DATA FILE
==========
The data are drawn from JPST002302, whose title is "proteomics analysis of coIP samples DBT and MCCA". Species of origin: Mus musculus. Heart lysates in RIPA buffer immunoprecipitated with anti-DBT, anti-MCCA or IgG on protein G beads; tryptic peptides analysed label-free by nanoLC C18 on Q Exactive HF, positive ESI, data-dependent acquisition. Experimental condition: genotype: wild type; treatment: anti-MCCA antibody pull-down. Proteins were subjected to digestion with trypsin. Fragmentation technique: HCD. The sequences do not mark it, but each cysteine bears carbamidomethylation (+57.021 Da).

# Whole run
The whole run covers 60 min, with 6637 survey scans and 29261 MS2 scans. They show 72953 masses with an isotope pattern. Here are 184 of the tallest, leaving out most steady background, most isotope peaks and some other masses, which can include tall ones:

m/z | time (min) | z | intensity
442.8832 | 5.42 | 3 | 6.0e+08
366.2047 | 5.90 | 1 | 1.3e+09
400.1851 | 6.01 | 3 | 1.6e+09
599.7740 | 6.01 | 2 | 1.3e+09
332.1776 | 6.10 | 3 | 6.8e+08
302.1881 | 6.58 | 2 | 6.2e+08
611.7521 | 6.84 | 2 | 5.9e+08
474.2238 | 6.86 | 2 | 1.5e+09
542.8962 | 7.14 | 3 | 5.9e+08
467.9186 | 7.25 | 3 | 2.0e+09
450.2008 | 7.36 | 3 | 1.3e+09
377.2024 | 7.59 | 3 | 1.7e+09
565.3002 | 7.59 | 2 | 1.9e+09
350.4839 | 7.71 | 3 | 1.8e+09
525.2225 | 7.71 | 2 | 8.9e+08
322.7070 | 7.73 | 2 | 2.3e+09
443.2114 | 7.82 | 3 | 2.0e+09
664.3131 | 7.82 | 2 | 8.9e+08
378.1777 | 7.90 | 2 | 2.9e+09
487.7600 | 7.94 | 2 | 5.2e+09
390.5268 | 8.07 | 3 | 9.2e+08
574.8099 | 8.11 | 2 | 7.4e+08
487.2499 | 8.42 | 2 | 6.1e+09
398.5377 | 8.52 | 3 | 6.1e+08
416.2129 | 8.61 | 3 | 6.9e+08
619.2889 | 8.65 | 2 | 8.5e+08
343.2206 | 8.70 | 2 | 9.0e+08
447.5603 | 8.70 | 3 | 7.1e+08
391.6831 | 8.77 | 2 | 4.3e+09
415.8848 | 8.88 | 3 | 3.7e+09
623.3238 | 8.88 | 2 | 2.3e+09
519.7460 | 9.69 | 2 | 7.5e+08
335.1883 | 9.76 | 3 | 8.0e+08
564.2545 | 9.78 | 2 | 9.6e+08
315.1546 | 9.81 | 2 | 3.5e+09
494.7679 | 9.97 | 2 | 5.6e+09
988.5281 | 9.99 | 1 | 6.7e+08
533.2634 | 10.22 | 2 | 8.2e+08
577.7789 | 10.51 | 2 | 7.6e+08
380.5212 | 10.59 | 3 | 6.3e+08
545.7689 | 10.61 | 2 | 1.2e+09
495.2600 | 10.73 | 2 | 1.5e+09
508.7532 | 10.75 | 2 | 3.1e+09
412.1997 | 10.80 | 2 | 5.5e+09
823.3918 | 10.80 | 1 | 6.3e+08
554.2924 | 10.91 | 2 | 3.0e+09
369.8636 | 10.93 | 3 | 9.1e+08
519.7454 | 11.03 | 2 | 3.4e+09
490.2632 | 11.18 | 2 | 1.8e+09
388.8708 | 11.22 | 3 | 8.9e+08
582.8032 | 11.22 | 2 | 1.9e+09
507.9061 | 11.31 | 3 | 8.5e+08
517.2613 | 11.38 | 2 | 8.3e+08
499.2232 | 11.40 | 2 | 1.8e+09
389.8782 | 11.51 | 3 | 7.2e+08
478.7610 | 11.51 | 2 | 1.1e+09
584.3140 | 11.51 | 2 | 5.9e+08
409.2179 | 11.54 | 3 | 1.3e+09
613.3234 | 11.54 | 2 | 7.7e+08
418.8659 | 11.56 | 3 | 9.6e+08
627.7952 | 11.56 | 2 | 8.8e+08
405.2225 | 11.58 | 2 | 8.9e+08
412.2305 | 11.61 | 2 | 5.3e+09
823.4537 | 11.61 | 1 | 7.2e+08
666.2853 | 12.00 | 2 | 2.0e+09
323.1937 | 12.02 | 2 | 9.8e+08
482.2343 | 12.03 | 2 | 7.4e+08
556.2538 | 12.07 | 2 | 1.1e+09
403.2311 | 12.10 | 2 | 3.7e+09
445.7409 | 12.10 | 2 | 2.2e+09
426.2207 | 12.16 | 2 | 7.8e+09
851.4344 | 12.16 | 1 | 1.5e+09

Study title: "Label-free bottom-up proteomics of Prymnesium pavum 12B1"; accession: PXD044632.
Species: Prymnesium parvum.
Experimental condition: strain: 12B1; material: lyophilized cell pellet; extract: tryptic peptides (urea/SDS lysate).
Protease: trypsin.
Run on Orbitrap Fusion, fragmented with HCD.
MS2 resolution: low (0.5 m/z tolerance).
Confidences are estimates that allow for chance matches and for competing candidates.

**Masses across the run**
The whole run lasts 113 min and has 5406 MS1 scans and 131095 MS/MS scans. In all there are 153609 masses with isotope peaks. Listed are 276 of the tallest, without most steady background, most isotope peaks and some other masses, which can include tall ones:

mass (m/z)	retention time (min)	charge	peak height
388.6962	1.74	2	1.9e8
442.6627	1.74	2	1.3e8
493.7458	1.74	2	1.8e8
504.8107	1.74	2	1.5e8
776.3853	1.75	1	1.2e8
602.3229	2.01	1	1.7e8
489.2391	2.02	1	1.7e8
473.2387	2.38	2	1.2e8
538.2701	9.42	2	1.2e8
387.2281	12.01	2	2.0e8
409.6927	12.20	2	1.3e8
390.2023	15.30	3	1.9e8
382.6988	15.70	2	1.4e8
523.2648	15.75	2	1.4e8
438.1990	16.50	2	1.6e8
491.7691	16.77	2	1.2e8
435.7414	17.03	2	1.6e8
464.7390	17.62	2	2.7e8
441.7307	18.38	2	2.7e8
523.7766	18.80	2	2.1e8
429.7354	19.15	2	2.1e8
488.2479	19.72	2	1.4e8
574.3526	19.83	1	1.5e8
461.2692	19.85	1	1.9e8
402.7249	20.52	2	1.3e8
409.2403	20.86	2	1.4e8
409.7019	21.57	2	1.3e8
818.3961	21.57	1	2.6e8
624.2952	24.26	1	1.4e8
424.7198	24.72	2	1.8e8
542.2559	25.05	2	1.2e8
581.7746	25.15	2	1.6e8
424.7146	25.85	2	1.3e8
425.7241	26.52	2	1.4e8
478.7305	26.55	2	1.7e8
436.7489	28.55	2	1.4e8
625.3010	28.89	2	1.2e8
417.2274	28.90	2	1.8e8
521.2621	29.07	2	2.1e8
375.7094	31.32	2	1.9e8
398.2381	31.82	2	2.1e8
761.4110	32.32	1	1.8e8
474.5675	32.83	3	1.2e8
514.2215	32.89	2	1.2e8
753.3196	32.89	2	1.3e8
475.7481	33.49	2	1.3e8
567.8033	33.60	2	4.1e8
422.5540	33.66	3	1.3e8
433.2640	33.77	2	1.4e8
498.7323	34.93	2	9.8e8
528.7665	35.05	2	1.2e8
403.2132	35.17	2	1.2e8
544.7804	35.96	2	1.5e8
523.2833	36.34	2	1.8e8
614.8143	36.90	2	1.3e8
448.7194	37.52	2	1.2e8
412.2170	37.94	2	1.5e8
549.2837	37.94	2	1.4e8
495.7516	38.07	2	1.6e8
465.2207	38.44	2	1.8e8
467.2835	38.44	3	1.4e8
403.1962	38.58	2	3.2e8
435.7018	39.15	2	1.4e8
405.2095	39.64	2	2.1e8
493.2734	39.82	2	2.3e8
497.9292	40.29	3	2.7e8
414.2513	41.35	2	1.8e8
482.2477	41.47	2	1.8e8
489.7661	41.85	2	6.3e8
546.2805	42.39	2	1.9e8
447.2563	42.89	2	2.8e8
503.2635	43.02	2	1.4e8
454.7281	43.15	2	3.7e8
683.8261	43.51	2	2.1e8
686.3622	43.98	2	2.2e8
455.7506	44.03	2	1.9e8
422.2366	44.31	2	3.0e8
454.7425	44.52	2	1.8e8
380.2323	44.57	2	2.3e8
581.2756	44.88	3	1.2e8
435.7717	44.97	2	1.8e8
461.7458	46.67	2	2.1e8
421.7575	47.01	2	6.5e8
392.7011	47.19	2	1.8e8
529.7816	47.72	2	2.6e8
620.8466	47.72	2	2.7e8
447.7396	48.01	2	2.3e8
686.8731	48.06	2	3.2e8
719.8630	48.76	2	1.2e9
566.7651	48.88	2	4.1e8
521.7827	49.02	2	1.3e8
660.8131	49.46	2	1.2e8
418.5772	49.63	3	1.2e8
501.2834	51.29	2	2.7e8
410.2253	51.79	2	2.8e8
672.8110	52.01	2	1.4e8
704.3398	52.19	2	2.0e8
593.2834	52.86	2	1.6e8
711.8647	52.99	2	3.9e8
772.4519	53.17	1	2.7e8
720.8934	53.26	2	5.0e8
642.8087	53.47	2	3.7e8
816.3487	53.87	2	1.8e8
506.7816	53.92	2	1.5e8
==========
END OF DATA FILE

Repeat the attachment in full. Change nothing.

The data are drawn from JPST002302, whose title is "proteomics analysis of coIP samples DBT and MCCA". Species of origin: Mus musculus. Heart lysates in RIPA buffer immunoprecipitated with anti-DBT, anti-MCCA or IgG on protein G beads; tryptic peptides analysed label-free by nanoLC C18 on Q Exactive HF, positive ESI, data-dependent acquisition. Experimental condition: genotype: wild type; treatment: anti-MCCA antibody pull-down. Proteins were subjected to digestion with trypsin. Fragmentation technique: HCD. The sequences do not mark it, but each cysteine bears carbamidomethylation (+57.021 Da).

# Whole run
The whole run covers 60 min, with 6637 survey scans and 29261 MS2 scans. They show 72953 masses with an isotope pattern. Here are 184 of the tallest, leaving out most steady background, most isotope peaks and some other masses, which can include tall ones:

m/z | time (min) | z | intensity
442.8832 | 5.42 | 3 | 6.0e+08
366.2047 | 5.90 | 1 | 1.3e+09
400.1851 | 6.01 | 3 | 1.6e+09
599.7740 | 6.01 | 2 | 1.3e+09
332.1776 | 6.10 | 3 | 6.8e+08
302.1881 | 6.58 | 2 | 6.2e+08
611.7521 | 6.84 | 2 | 5.9e+08
474.2238 | 6.86 | 2 | 1.5e+09
542.8962 | 7.14 | 3 | 5.9e+08
467.9186 | 7.25 | 3 | 2.0e+09
450.2008 | 7.36 | 3 | 1.3e+09
377.2024 | 7.59 | 3 | 1.7e+09
565.3002 | 7.59 | 2 | 1.9e+09
350.4839 | 7.71 | 3 | 1.8e+09
525.2225 | 7.71 | 2 | 8.9e+08
322.7070 | 7.73 | 2 | 2.3e+09
443.2114 | 7.82 | 3 | 2.0e+09
664.3131 | 7.82 | 2 | 8.9e+08
378.1777 | 7.90 | 2 | 2.9e+09
487.7600 | 7.94 | 2 | 5.2e+09
390.5268 | 8.07 | 3 | 9.2e+08
574.8099 | 8.11 | 2 | 7.4e+08
487.2499 | 8.42 | 2 | 6.1e+09
398.5377 | 8.52 | 3 | 6.1e+08
416.2129 | 8.61 | 3 | 6.9e+08
619.2889 | 8.65 | 2 | 8.5e+08
343.2206 | 8.70 | 2 | 9.0e+08
447.5603 | 8.70 | 3 | 7.1e+08
391.6831 | 8.77 | 2 | 4.3e+09
415.8848 | 8.88 | 3 | 3.7e+09
623.3238 | 8.88 | 2 | 2.3e+09
519.7460 | 9.69 | 2 | 7.5e+08
335.1883 | 9.76 | 3 | 8.0e+08
564.2545 | 9.78 | 2 | 9.6e+08
315.1546 | 9.81 | 2 | 3.5e+09
494.7679 | 9.97 | 2 | 5.6e+09
988.5281 | 9.99 | 1 | 6.7e+08
533.2634 | 10.22 | 2 | 8.2e+08
577.7789 | 10.51 | 2 | 7.6e+08
380.5212 | 10.59 | 3 | 6.3e+08
545.7689 | 10.61 | 2 | 1.2e+09
495.2600 | 10.73 | 2 | 1.5e+09
508.7532 | 10.75 | 2 | 3.1e+09
412.1997 | 10.80 | 2 | 5.5e+09
823.3918 | 10.80 | 1 | 6.3e+08
554.2924 | 10.91 | 2 | 3.0e+09
369.8636 | 10.93 | 3 | 9.1e+08
519.7454 | 11.03 | 2 | 3.4e+09
490.2632 | 11.18 | 2 | 1.8e+09
388.8708 | 11.22 | 3 | 8.9e+08
582.8032 | 11.22 | 2 | 1.9e+09
507.9061 | 11.31 | 3 | 8.5e+08
517.2613 | 11.38 | 2 | 8.3e+08
499.2232 | 11.40 | 2 | 1.8e+09
389.8782 | 11.51 | 3 | 7.2e+08
478.7610 | 11.51 | 2 | 1.1e+09
584.3140 | 11.51 | 2 | 5.9e+08
409.2179 | 11.54 | 3 | 1.3e+09
613.3234 | 11.54 | 2 | 7.7e+08
418.8659 | 11.56 | 3 | 9.6e+08
627.7952 | 11.56 | 2 | 8.8e+08
405.2225 | 11.58 | 2 | 8.9e+08
412.2305 | 11.61 | 2 | 5.3e+09
823.4537 | 11.61 | 1 | 7.2e+08
666.2853 | 12.00 | 2 | 2.0e+09
323.1937 | 12.02 | 2 | 9.8e+08
482.2343 | 12.03 | 2 | 7.4e+08
556.2538 | 12.07 | 2 | 1.1e+09
403.2311 | 12.10 | 2 | 3.7e+09
445.7409 | 12.10 | 2 | 2.2e+09
426.2207 | 12.16 | 2 | 7.8e+09
851.4344 | 12.16 | 1 | 1.5e+09

Study title: "Label-free bottom-up proteomics of Prymnesium pavum 12B1"; accession: PXD044632.
Species: Prymnesium parvum.
Experimental condition: strain: 12B1; material: lyophilized cell pellet; extract: tryptic peptides (urea/SDS lysate).
Protease: trypsin.
Run on Orbitrap Fusion, fragmented with HCD.
MS2 resolution: low (0.5 m/z tolerance).
Confidences are estimates that allow for chance matches and for competing candidates.

**Masses across the run**
The whole run lasts 113 min and has 5406 MS1 scans and 131095 MS/MS scans. In all there are 153609 masses with isotope peaks. Listed are 276 of the tallest, without most steady background, most isotope peaks and some other masses, which can include tall ones:

mass (m/z)	retention time (min)	charge	peak height
388.6962	1.74	2	1.9e8
442.6627	1.74	2	1.3e8
493.7458	1.74	2	1.8e8
504.8107	1.74	2	1.5e8
776.3853	1.75	1	1.2e8
602.3229	2.01	1	1.7e8
489.2391	2.02	1	1.7e8
473.2387	2.38	2	1.2e8
538.2701	9.42	2	1.2e8
387.2281	12.01	2	2.0e8
409.6927	12.20	2	1.3e8
390.2023	15.30	3	1.9e8
382.6988	15.70	2	1.4e8
523.2648	15.75	2	1.4e8
438.1990	16.50	2	1.6e8
491.7691	16.77	2	1.2e8
435.7414	17.03	2	1.6e8
464.7390	17.62	2	2.7e8
441.7307	18.38	2	2.7e8
523.7766	18.80	2	2.1e8
429.7354	19.15	2	2.1e8
488.2479	19.72	2	1.4e8
574.3526	19.83	1	1.5e8
461.2692	19.85	1	1.9e8
402.7249	20.52	2	1.3e8
409.2403	20.86	2	1.4e8
409.7019	21.57	2	1.3e8
818.3961	21.57	1	2.6e8
624.2952	24.26	1	1.4e8
424.7198	24.72	2	1.8e8
542.2559	25.05	2	1.2e8
581.7746	25.15	2	1.6e8
424.7146	25.85	2	1.3e8
425.7241	26.52	2	1.4e8
478.7305	26.55	2	1.7e8
436.7489	28.55	2	1.4e8
625.3010	28.89	2	1.2e8
417.2274	28.90	2	1.8e8
521.2621	29.07	2	2.1e8
375.7094	31.32	2	1.9e8
398.2381	31.82	2	2.1e8
761.4110	32.32	1	1.8e8
474.5675	32.83	3	1.2e8
514.2215	32.89	2	1.2e8
753.3196	32.89	2	1.3e8
475.7481	33.49	2	1.3e8
567.8033	33.60	2	4.1e8
422.5540	33.66	3	1.3e8
433.2640	33.77	2	1.4e8
498.7323	34.93	2	9.8e8
528.7665	35.05	2	1.2e8
403.2132	35.17	2	1.2e8
544.7804	35.96	2	1.5e8
523.2833	36.34	2	1.8e8
614.8143	36.90	2	1.3e8
448.7194	37.52	2	1.2e8
412.2170	37.94	2	1.5e8
549.2837	37.94	2	1.4e8
495.7516	38.07	2	1.6e8
465.2207	38.44	2	1.8e8
467.2835	38.44	3	1.4e8
403.1962	38.58	2	3.2e8
435.7018	39.15	2	1.4e8
405.2095	39.64	2	2.1e8
493.2734	39.82	2	2.3e8
497.9292	40.29	3	2.7e8
414.2513	41.35	2	1.8e8
482.2477	41.47	2	1.8e8
489.7661	41.85	2	6.3e8
546.2805	42.39	2	1.9e8
447.2563	42.89	2	2.8e8
503.2635	43.02	2	1.4e8
454.7281	43.15	2	3.7e8
683.8261	43.51	2	2.1e8
686.3622	43.98	2	2.2e8
455.7506	44.03	2	1.9e8
422.2366	44.31	2	3.0e8
454.7425	44.52	2	1.8e8
380.2323	44.57	2	2.3e8
581.2756	44.88	3	1.2e8
435.7717	44.97	2	1.8e8
461.7458	46.67	2	2.1e8
421.7575	47.01	2	6.5e8
392.7011	47.19	2	1.8e8
529.7816	47.72	2	2.6e8
620.8466	47.72	2	2.7e8
447.7396	48.01	2	2.3e8
686.8731	48.06	2	3.2e8
719.8630	48.76	2	1.2e9
566.7651	48.88	2	4.1e8
521.7827	49.02	2	1.3e8
660.8131	49.46	2	1.2e8
418.5772	49.63	3	1.2e8
501.2834	51.29	2	2.7e8
410.2253	51.79	2	2.8e8
672.8110	52.01	2	1.4e8
704.3398	52.19	2	2.0e8
593.2834	52.86	2	1.6e8
711.8647	52.99	2	3.9e8
772.4519	53.17	1	2.7e8
720.8934	53.26	2	5.0e8
642.8087	53.47	2	3.7e8
816.3487	53.87	2	1.8e8
506.7816	53.92	2	1.5e8